Writing has kept me busy this February, as winter hopefully winds down here in Maine. My new short story collection, Carousel, is out and available, and I have several book talks scheduled this spring. Even more exciting is that the concluding story from the collection, “The Promise of Saint Michel,” appears in the March issue of Scene 4 Magazine. Last month’s scene 4 carried my piece on the Maine poet Edwin Arlington Robinson and his connections to Gardiner. And in addition to the usual Fanfare reviews and Broadway World pieces, I had the opportunity to interview Anita Stewart (Portland Stage) and Curt Dale Clark (Maine State Music Theatre) about their exciting upcoming collaboration this August: a co-production of Frank McCourt’s The Irish and How They Got That Way. You can read the piece here!
In December Scene 4 Magazine published my piece In Search of John Keats, which chronicled am long love-affair I have had with the English poet that began in college and continued to today, when I wrote the libretto for a new opera by Daniel Steven Crafts, Adonais. Revisiting all the places associated with the poet for the article, I recalled a comment my late husband had made to me in Rome at the house where Keats died on February 23, 1821. Greg had suggested it was “such an operatic life” I should write about it. And here we are some twenty years later! Musing on this serendipity I noted, too that Greg left this world on February 23, 2010 – perhaps just another of life’s curious circles?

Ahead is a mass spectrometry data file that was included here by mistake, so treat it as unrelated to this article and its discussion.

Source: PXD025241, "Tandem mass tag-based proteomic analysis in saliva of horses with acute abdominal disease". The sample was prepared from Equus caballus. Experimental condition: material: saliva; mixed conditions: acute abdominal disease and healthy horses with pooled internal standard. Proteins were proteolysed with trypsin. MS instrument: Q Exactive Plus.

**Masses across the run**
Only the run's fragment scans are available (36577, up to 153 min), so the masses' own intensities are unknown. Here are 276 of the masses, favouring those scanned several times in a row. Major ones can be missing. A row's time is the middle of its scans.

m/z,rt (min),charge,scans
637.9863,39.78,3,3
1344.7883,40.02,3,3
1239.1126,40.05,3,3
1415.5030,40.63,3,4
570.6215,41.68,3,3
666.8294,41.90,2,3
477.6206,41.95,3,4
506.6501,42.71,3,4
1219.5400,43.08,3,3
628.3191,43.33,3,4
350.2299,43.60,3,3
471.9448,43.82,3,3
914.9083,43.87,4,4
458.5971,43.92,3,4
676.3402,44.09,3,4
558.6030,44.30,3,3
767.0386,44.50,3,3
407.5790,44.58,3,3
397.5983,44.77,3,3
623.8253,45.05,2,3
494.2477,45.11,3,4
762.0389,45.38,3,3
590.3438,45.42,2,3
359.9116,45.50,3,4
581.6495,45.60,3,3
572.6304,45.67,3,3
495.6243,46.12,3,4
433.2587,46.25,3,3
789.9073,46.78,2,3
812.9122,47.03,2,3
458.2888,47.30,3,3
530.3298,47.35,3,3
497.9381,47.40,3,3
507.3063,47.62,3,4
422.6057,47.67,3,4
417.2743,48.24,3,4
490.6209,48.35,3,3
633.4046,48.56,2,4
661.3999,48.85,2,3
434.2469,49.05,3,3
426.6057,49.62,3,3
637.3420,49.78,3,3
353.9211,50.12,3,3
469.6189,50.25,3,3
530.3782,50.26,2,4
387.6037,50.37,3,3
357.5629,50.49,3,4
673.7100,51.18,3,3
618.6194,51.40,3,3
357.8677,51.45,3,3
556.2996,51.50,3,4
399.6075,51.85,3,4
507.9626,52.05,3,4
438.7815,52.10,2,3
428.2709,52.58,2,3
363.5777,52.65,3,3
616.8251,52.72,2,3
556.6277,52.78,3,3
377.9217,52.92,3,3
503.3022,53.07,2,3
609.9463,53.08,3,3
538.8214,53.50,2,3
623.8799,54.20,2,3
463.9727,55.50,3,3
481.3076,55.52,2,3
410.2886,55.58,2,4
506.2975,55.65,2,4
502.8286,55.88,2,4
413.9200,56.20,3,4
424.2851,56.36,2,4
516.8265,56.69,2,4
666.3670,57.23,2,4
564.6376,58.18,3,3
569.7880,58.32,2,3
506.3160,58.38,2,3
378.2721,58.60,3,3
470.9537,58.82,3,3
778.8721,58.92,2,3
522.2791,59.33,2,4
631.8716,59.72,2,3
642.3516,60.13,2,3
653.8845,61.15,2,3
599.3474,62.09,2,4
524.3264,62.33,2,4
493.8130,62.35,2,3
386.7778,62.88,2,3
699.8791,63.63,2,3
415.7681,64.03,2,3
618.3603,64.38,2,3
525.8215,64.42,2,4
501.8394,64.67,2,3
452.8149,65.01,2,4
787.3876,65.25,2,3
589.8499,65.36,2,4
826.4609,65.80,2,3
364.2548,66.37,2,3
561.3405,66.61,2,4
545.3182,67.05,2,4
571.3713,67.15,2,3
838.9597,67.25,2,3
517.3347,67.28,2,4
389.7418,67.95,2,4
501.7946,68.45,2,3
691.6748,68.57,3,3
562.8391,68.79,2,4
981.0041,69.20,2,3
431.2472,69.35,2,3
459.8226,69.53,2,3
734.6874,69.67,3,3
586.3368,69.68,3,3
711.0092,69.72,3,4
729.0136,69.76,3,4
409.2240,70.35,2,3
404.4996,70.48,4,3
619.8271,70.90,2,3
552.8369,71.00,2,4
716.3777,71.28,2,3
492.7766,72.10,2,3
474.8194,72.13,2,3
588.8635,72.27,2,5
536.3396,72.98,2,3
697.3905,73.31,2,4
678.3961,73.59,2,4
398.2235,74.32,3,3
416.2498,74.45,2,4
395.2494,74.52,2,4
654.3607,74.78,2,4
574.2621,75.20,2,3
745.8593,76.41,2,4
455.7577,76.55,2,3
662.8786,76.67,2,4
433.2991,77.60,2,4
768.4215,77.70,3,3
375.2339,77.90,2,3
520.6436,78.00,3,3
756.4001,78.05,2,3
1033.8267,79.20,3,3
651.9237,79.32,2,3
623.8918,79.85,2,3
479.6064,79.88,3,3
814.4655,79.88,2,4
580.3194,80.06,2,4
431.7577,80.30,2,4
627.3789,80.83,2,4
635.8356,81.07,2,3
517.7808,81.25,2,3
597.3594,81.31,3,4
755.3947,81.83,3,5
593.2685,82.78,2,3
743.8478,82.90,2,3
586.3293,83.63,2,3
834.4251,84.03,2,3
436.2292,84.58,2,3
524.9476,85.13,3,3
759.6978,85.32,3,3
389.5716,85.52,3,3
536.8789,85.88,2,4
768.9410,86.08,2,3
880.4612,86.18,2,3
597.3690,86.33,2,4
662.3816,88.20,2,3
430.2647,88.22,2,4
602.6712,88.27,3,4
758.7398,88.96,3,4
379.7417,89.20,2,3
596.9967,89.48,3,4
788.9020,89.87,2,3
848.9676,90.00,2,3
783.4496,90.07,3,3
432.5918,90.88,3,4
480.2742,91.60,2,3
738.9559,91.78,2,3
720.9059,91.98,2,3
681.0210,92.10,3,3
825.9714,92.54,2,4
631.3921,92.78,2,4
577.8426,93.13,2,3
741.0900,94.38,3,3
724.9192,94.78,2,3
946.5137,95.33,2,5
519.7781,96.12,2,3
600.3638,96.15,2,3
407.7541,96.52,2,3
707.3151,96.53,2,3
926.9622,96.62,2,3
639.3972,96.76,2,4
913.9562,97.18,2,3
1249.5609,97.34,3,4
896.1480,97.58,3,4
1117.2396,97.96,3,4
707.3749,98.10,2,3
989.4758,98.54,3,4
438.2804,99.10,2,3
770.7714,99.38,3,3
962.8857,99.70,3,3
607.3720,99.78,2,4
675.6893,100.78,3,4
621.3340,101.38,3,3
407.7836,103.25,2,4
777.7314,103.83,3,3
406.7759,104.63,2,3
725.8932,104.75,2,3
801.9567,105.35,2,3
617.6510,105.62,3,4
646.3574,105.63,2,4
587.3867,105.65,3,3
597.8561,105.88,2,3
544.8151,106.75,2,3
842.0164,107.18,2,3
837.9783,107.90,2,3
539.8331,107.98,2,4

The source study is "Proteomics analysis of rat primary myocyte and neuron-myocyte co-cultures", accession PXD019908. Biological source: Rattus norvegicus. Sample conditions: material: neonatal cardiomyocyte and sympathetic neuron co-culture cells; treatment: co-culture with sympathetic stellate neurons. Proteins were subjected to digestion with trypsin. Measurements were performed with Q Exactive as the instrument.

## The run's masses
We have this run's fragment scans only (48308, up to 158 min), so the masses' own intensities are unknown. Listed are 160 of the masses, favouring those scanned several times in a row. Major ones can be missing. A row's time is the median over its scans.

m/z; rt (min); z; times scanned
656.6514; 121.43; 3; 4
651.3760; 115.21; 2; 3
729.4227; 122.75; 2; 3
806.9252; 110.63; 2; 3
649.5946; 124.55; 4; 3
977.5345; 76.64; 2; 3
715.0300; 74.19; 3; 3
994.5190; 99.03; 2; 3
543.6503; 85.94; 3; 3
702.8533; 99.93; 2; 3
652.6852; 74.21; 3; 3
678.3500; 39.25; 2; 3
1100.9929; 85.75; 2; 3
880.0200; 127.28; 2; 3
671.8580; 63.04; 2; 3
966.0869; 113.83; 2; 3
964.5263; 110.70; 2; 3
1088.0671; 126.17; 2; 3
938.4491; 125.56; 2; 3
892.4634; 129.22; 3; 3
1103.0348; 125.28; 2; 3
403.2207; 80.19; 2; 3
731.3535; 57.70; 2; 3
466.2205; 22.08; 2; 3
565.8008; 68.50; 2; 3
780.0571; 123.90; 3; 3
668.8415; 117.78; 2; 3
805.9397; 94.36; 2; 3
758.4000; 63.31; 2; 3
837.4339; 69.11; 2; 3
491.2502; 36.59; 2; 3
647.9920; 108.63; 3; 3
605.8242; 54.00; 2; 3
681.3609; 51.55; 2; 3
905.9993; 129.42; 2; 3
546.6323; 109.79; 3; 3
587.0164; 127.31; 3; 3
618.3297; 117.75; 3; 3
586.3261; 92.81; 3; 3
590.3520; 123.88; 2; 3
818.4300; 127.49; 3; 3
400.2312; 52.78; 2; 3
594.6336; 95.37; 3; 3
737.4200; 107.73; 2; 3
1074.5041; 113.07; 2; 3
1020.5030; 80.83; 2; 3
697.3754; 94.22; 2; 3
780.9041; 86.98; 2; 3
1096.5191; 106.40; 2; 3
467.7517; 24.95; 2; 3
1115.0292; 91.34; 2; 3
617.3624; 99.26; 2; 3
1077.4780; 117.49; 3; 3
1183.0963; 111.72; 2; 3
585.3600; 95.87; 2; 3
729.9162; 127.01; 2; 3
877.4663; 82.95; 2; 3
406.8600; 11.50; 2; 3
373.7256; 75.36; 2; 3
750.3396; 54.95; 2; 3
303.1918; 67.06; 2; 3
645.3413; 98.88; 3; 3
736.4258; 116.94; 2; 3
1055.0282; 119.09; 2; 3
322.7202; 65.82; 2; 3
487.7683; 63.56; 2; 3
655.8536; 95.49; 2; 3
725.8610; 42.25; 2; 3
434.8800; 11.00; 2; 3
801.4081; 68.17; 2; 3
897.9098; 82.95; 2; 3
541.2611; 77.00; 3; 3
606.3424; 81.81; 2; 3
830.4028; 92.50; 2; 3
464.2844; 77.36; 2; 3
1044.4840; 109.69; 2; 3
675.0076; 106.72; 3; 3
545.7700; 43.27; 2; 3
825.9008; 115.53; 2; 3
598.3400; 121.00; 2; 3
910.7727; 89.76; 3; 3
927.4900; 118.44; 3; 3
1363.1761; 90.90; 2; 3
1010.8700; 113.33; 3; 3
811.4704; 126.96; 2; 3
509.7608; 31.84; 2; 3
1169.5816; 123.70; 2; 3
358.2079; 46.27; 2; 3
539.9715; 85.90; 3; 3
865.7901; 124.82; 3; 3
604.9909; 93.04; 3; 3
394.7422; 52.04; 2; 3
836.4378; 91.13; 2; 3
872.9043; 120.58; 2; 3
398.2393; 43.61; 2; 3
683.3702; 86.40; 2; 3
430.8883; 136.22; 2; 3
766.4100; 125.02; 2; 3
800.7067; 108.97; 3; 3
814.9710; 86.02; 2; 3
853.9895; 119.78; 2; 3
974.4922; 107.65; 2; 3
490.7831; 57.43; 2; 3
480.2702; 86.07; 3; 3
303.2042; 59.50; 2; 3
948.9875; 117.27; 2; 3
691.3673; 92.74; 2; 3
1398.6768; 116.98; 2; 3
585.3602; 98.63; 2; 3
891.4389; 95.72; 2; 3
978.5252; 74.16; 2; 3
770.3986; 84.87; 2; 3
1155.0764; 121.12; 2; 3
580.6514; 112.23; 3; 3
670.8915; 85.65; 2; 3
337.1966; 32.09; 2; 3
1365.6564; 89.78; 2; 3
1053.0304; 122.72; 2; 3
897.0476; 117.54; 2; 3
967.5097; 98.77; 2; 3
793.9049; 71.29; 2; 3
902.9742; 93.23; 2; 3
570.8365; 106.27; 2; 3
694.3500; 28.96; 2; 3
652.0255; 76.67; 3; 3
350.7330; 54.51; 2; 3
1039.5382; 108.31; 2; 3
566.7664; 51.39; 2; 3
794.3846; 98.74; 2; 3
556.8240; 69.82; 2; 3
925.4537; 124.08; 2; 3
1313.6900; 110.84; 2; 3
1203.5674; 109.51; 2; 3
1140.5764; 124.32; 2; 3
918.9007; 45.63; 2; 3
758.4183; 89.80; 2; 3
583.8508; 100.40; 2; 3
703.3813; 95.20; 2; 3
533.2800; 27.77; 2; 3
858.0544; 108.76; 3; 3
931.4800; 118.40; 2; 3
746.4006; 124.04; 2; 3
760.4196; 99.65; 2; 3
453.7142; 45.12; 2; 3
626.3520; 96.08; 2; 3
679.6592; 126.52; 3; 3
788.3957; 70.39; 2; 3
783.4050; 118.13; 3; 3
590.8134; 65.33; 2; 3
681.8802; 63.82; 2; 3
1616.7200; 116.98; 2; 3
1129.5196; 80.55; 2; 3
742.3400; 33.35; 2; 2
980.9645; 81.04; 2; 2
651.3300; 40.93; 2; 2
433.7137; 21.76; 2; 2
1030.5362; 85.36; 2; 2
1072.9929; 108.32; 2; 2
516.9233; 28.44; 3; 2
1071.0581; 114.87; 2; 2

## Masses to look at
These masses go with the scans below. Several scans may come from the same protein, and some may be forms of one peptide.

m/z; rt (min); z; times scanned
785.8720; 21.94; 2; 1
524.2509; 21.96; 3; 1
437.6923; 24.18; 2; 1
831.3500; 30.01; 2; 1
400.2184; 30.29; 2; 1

Across a large, blood-scrawled banner inscribed with the infamous words of Robespierre: Même Platon a banni des poètes de sa République! (Even Plato banished poets from his republic) hung over the stage of the Royal Opera House Covent Garden for the new Sir David McVicar production of the opera, Andrea Chénier, which opened in January 2015, shortly after the tragedy in Paris at Charlie Hebdo, where terrorists massacred twelve members of the publication’s staff for airing their views in print. Suddenly, Giordano’s verismo opera seemed to take on a frighteningly contemporary relevance, with its hero, the 18th century French poet, André Chénier, condemned as much for his writings as his supposed politics, a powerful symbol for freedom of speech and a hymn to poetry as the voice of truth and beauty. Read entire article here. (originally published in Scene 4 Magazine, November 1, 2015)